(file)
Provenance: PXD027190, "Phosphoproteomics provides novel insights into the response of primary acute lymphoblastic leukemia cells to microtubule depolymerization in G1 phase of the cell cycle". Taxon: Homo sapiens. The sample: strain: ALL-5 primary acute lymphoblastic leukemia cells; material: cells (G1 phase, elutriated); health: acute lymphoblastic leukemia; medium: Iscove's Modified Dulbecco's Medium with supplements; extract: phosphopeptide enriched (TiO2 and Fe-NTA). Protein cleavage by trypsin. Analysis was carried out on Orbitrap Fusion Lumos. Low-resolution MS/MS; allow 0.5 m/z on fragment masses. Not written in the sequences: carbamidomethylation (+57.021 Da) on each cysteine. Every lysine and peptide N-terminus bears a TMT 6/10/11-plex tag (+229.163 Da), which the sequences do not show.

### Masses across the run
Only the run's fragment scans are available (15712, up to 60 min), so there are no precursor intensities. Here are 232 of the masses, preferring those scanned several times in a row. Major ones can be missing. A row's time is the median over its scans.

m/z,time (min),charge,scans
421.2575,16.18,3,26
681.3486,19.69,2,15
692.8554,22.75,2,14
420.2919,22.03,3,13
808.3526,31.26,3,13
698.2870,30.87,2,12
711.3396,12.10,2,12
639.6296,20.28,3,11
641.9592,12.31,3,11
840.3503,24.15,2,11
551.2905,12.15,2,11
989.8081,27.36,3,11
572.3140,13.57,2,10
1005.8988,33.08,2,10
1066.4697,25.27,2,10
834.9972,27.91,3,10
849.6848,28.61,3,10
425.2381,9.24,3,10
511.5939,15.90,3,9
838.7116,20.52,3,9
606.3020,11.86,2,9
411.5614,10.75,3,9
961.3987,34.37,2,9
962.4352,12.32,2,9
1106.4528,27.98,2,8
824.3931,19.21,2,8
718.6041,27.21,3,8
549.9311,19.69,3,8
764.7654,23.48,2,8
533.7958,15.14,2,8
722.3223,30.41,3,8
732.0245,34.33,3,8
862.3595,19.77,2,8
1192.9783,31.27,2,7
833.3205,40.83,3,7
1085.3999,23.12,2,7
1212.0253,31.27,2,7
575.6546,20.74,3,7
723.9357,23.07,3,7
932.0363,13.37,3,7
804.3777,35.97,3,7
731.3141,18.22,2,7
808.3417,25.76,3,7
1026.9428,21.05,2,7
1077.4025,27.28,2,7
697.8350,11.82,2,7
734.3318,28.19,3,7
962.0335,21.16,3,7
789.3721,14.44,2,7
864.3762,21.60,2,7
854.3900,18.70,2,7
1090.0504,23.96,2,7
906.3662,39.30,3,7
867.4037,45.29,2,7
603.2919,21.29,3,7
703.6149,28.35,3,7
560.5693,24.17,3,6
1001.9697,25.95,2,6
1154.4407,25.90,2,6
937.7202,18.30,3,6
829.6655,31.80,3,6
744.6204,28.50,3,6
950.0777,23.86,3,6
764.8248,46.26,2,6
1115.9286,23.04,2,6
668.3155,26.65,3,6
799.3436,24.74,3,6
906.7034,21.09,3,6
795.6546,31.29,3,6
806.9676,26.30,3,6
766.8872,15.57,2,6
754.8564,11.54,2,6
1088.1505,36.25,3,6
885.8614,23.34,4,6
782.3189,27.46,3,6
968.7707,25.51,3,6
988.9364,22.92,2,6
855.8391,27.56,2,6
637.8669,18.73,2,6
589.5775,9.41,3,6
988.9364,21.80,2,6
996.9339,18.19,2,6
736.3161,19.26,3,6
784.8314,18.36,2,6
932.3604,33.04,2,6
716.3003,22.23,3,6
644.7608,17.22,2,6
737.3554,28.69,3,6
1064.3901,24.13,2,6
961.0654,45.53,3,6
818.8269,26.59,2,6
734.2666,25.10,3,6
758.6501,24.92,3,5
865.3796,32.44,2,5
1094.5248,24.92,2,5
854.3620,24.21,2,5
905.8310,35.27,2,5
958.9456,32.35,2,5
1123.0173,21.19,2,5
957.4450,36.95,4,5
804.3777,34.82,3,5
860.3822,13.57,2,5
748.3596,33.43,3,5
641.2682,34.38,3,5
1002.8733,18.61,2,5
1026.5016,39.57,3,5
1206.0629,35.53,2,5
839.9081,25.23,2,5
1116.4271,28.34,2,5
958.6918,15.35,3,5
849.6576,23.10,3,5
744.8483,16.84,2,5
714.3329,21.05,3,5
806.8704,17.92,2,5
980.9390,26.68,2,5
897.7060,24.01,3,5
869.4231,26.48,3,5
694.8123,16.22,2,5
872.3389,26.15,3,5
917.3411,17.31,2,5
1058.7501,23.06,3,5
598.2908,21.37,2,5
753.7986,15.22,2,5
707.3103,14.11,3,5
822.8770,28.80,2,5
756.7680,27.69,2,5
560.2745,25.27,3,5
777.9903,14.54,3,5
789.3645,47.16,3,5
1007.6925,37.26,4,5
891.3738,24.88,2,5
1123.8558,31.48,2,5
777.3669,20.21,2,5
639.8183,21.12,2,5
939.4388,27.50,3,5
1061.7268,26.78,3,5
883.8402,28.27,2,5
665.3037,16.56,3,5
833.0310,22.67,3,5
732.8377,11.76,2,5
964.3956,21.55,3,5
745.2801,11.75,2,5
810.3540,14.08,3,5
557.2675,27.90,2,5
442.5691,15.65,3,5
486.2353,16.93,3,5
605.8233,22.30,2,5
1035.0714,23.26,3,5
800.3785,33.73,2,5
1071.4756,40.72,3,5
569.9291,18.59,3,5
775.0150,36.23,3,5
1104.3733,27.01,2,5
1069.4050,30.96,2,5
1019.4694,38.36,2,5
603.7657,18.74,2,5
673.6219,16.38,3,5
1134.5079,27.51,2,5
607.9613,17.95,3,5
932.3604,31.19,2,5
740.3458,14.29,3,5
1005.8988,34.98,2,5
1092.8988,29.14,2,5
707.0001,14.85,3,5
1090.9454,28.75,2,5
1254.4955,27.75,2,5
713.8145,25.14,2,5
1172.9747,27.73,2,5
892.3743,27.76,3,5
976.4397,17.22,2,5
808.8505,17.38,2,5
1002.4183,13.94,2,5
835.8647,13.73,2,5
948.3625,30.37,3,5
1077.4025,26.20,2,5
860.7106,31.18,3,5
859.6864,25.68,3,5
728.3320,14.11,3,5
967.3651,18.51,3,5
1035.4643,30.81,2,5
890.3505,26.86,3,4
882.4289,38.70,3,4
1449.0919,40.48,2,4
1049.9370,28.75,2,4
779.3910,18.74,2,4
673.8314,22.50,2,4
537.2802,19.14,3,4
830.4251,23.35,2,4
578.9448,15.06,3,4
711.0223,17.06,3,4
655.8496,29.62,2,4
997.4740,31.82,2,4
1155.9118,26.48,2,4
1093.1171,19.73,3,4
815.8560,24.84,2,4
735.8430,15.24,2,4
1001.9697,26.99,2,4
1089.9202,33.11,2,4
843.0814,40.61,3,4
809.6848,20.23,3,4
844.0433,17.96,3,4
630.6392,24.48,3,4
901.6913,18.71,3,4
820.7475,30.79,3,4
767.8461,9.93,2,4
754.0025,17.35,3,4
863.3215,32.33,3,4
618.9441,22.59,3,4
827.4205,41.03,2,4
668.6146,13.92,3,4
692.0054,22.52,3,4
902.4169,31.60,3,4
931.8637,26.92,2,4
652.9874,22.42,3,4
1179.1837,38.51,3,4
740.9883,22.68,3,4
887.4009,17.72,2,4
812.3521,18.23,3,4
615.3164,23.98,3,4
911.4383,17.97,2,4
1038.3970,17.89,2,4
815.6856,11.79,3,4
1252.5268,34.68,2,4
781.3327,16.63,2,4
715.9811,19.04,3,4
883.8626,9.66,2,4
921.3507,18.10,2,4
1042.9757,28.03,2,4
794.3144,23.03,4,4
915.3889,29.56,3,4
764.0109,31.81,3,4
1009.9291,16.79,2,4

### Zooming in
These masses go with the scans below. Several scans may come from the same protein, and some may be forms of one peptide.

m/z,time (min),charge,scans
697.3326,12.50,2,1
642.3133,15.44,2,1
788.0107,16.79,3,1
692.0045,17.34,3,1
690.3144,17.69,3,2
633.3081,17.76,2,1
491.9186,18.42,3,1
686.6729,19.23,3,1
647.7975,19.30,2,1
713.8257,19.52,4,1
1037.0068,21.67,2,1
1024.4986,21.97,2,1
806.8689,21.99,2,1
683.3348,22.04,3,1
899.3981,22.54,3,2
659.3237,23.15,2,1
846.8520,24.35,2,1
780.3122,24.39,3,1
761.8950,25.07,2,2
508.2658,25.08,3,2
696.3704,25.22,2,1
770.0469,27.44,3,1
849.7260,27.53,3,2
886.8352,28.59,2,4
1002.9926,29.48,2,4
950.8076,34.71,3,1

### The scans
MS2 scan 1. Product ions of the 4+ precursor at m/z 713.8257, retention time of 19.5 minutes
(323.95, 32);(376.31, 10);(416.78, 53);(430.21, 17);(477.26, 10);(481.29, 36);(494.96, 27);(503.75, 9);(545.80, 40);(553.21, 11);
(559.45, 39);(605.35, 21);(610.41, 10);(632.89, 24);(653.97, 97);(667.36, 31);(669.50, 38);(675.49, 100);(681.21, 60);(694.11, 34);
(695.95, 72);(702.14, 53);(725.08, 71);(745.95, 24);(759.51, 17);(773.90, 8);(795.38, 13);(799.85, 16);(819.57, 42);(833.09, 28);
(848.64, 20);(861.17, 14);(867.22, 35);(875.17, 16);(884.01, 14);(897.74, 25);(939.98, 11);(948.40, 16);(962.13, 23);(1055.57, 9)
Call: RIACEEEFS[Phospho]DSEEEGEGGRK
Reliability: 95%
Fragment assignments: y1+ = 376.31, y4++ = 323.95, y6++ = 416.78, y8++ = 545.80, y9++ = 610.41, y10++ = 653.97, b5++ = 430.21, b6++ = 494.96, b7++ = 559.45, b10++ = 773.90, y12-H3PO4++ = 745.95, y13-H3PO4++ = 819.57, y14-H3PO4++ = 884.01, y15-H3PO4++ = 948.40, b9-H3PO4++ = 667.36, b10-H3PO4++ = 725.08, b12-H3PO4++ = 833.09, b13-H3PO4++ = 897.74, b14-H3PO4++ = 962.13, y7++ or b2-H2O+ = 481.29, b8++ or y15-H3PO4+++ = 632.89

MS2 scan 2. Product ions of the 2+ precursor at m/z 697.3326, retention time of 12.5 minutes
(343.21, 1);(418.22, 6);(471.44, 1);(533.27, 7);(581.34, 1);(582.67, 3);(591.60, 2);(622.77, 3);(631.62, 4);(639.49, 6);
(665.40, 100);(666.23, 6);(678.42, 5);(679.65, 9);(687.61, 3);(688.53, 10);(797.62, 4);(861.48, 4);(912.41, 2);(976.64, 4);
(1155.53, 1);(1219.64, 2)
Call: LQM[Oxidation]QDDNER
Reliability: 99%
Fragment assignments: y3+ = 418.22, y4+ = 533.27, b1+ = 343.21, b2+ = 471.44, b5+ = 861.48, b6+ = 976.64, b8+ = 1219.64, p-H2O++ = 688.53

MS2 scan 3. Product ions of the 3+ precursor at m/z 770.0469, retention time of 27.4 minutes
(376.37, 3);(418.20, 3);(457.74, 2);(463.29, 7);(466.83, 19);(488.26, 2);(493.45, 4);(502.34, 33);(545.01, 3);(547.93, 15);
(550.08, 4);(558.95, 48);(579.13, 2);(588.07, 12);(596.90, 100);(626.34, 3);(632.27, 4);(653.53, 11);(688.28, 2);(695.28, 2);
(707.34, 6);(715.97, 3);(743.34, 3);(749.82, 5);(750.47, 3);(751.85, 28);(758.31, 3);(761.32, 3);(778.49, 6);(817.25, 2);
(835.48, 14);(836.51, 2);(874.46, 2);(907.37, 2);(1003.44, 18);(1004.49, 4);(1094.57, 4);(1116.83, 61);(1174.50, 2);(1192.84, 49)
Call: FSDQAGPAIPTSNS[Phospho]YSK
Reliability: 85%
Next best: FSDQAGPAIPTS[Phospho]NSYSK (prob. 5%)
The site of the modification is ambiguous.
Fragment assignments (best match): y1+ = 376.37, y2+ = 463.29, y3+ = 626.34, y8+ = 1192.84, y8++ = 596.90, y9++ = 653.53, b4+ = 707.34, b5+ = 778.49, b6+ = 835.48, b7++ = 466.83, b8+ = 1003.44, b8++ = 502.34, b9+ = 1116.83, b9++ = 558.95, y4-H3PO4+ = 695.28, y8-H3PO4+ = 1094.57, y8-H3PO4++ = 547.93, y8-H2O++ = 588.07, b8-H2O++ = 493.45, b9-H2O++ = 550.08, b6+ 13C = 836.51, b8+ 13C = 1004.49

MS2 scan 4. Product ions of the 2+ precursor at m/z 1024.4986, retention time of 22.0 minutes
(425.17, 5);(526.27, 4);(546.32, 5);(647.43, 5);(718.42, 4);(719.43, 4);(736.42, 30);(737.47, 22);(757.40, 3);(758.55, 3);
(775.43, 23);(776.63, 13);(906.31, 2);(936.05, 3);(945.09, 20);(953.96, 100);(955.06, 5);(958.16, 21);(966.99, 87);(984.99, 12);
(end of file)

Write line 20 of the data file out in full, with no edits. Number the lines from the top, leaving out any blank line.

834.9972,27.91,3,10